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Why didn’t our wise men see stars rising in the Far East?

When I was musing once about how I would never have imagined my life would turn out as it had, a friend of mine remarked: “You can only join the dots when you look back.”

In other words, it's not easy to see the whole picture when you're living through it.

Only with the benefit of hindsight can we spot patterns and signs that weren't obvious at the time.

I used to ask my older relations: “Why didn't you protest about what was happening to the Jews in the Second World War?” “Oh but we didn't know about it,” they'd say.

Afterwards it seemed unthinkable that such a holocaust could have happened. But at the time, in ordinary people's lives, it wasn't ‘The Holocaust’.

We give things names afterwards, once the shape and size of them is clear. Or clearer.

So perhaps we can all be forgiven for not realising that the period we're living through now is momentous. What will we call this, when we look back from the future? The European Collapse? The New World Order? The Fall of the West?

Something's changing that's for sure. When China owns the West's debts, something's changed.

I had a whimsical thought the other day, as I cut a care label out of a new T-shirt. “Made in Sri Lanka” it said. Will there come a time when our clothes say “Made in the UK” and that won't be considered a badge of national pride but rather a by-word for “cheap”, just as Made In China is now?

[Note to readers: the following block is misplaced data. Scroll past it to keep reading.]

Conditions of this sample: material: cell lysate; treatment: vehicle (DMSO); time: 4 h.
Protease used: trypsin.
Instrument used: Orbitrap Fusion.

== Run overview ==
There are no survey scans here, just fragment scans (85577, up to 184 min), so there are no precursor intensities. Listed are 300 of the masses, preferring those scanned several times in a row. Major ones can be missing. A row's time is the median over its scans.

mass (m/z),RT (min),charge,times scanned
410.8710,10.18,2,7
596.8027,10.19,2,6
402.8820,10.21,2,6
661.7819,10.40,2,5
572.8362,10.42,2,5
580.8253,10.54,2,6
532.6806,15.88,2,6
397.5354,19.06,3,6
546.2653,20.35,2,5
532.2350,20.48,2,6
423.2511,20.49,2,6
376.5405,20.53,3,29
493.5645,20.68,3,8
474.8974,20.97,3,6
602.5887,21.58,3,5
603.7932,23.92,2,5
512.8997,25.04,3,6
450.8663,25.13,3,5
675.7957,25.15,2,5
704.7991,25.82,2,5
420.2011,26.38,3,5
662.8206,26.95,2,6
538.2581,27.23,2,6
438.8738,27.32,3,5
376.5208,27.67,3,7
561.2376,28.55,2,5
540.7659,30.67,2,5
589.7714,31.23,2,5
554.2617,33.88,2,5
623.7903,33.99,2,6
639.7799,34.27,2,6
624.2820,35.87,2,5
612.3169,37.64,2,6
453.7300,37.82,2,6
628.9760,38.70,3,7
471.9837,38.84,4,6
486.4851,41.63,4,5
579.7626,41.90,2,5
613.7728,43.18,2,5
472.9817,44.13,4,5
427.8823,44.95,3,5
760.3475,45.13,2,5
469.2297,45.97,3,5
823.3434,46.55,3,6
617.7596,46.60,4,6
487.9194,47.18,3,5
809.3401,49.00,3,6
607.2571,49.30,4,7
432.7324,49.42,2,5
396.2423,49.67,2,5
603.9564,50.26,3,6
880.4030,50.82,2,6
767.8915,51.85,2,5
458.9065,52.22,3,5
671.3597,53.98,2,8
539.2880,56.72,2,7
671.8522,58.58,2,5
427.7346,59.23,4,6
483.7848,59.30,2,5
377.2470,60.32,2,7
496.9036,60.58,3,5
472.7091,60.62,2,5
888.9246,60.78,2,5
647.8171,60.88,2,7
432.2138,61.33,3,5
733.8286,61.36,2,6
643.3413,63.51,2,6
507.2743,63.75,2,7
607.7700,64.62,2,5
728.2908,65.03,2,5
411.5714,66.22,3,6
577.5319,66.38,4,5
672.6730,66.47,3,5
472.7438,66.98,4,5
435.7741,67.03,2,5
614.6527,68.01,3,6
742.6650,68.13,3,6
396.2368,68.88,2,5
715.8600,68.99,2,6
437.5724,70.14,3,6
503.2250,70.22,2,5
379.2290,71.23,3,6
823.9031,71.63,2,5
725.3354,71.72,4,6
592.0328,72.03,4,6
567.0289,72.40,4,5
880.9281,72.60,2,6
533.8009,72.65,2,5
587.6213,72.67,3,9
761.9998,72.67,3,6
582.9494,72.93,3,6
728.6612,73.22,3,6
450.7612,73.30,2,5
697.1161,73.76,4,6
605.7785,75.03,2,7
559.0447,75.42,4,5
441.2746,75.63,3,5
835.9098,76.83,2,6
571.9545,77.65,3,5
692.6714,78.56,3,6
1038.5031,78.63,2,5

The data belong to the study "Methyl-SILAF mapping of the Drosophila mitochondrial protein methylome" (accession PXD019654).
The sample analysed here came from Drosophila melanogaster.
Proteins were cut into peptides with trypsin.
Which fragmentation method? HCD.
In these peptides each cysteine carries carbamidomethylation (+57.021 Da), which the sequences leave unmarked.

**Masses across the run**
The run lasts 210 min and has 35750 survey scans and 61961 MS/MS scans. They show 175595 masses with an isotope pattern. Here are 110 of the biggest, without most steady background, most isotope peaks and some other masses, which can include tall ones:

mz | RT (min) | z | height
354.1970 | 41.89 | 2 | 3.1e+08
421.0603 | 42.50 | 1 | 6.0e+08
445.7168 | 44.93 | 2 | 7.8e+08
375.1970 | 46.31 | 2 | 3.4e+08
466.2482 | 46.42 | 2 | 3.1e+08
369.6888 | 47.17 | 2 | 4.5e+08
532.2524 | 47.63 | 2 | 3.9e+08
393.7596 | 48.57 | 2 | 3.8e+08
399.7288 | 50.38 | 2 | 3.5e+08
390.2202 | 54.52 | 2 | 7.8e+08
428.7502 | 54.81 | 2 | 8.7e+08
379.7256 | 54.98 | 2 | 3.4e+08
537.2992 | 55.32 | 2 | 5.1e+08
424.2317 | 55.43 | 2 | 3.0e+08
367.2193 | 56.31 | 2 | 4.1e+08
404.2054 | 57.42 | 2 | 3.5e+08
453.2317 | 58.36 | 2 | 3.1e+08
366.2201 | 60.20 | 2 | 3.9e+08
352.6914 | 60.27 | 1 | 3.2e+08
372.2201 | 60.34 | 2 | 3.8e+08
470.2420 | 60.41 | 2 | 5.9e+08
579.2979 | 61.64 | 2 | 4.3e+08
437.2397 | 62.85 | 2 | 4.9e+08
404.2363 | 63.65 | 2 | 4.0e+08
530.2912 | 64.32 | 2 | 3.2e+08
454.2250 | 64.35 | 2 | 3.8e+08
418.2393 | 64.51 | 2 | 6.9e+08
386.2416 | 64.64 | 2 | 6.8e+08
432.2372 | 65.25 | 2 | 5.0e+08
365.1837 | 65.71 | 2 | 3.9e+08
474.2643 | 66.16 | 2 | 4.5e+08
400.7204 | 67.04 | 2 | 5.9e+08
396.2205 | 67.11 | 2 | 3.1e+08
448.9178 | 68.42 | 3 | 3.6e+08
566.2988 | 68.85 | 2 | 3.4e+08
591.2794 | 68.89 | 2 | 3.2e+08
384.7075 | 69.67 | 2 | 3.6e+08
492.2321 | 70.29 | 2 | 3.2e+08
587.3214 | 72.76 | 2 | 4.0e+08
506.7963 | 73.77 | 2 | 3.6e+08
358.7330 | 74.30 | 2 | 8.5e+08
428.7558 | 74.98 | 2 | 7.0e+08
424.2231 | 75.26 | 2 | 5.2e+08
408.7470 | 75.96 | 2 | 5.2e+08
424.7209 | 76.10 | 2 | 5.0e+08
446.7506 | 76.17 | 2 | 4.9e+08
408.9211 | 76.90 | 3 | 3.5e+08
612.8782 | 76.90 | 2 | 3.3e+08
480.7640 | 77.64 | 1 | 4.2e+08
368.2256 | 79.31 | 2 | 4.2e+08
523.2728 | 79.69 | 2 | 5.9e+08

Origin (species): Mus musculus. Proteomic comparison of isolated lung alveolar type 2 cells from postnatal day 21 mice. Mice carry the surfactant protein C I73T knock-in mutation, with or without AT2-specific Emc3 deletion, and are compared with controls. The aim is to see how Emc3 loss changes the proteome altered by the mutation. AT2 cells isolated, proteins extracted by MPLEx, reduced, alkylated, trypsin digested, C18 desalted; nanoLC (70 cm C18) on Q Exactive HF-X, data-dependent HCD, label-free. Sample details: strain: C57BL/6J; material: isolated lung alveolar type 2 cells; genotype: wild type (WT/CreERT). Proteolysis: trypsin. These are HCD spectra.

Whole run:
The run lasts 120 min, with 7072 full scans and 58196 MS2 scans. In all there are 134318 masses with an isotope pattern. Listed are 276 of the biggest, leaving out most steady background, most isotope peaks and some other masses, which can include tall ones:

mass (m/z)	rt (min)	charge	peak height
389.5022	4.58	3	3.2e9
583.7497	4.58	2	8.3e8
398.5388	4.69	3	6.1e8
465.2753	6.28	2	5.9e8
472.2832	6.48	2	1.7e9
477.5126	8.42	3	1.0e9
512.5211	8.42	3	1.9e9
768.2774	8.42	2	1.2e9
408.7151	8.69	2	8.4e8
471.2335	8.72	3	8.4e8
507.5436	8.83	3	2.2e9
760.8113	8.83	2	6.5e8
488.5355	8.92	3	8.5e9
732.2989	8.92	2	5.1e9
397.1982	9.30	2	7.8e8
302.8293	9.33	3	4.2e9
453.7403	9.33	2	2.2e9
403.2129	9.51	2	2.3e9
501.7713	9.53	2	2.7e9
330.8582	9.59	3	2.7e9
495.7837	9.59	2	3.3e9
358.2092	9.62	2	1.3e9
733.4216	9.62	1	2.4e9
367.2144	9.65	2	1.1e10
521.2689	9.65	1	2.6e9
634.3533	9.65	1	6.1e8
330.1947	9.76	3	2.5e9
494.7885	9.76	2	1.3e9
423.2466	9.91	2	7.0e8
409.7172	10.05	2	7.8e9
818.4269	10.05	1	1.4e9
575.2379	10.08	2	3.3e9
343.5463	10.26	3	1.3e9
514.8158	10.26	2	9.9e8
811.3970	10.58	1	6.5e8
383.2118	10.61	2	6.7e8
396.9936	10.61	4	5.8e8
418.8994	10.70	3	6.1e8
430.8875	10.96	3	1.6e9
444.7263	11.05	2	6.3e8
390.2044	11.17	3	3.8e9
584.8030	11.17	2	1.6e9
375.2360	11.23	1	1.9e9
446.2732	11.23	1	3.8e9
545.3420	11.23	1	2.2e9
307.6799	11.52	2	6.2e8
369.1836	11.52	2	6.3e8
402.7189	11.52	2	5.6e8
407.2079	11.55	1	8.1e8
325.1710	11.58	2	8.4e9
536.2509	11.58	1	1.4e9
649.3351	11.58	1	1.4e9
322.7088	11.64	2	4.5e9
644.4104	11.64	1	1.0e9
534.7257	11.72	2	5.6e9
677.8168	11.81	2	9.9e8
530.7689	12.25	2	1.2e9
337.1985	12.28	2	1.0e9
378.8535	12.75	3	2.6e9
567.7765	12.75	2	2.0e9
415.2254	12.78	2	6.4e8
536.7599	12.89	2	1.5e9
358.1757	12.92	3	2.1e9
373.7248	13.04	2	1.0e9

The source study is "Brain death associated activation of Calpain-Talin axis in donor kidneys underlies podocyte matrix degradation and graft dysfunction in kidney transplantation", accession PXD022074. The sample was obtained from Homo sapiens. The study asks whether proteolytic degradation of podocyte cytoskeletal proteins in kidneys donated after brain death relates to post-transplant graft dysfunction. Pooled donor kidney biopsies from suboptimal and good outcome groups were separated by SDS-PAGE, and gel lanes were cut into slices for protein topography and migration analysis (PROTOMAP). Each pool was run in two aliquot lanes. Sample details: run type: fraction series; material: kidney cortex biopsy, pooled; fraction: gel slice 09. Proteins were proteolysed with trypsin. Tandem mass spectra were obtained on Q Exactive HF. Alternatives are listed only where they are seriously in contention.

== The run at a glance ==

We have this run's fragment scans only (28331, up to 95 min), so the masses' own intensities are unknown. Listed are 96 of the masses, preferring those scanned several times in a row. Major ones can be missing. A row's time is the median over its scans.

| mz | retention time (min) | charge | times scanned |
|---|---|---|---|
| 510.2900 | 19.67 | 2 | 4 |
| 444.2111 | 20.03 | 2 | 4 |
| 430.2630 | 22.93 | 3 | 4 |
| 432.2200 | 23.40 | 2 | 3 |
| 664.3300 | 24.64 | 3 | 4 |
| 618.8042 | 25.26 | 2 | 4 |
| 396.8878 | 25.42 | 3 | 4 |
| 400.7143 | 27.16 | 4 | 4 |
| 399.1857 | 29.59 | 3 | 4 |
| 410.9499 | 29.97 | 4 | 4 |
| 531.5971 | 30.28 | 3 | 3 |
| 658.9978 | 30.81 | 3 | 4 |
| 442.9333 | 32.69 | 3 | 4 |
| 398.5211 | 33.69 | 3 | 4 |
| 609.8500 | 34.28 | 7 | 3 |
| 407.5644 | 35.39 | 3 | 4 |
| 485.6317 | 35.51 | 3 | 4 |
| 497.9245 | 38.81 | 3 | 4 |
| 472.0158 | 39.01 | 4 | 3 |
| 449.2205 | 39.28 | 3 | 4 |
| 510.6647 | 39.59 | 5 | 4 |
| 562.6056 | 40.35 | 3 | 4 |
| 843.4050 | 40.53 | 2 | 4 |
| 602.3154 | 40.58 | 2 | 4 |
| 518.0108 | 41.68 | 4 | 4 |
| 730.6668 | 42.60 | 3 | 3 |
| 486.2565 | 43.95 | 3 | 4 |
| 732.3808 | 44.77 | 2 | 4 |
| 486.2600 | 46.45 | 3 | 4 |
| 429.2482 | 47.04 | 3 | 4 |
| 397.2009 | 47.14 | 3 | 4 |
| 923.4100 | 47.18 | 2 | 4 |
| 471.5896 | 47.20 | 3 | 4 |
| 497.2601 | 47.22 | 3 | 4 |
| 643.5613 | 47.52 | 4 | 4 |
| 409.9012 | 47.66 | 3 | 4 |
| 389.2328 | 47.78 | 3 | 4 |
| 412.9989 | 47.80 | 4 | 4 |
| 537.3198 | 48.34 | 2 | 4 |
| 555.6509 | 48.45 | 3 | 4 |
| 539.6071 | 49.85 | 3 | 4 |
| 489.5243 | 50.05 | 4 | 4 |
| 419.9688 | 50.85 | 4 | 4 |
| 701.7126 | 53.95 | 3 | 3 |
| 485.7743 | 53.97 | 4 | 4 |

Such reversals of fortune are so unpalatable that it's easier to stick our heads in the Sauvignon Blanc, sorry, the sand, and hope that somebody, somewhere will come in and sort it all out.

Somebody is sorting it all out. Trouble is, they're not one of “us”.

While we still insist on our children learning to speak French at school, the Chinese and Indian economies sprint ahead of the rest of the world, buying up natural resources as if they were on a BOGOF offer at Tesco.

It's not so much that the party is over, more that it's moved a few houses down the street and we're not invited anymore. And if we do manage to sneak in, it'd be no fun anyway because we don't even speak the language.

Jaguar/Land Rover have just announced a thousand new jobs in Solihull to keep up with demand for luxury cars. The demand's coming from China, India and Russia. The world's not falling apart, just our part of it.

History shows clearly that the victors, the rulers, the empire-builders ultimately lose their position at the top. Is this cyclical rise and fall inevitable? Is it just natural progression that no one and no country remains top of the leader board forever? Is it like a modern day Pass the Parcel where everyone has to win something sometime?

Or is there, as in Shakespeare's tragic heroes, a fatal flaw in us that runs us into the wall of our own destruction? Might we, with a little less smugness and more concern for the have-nots, have been alert to the arrival of the clear and present danger we're in now?

Belfast Telegraph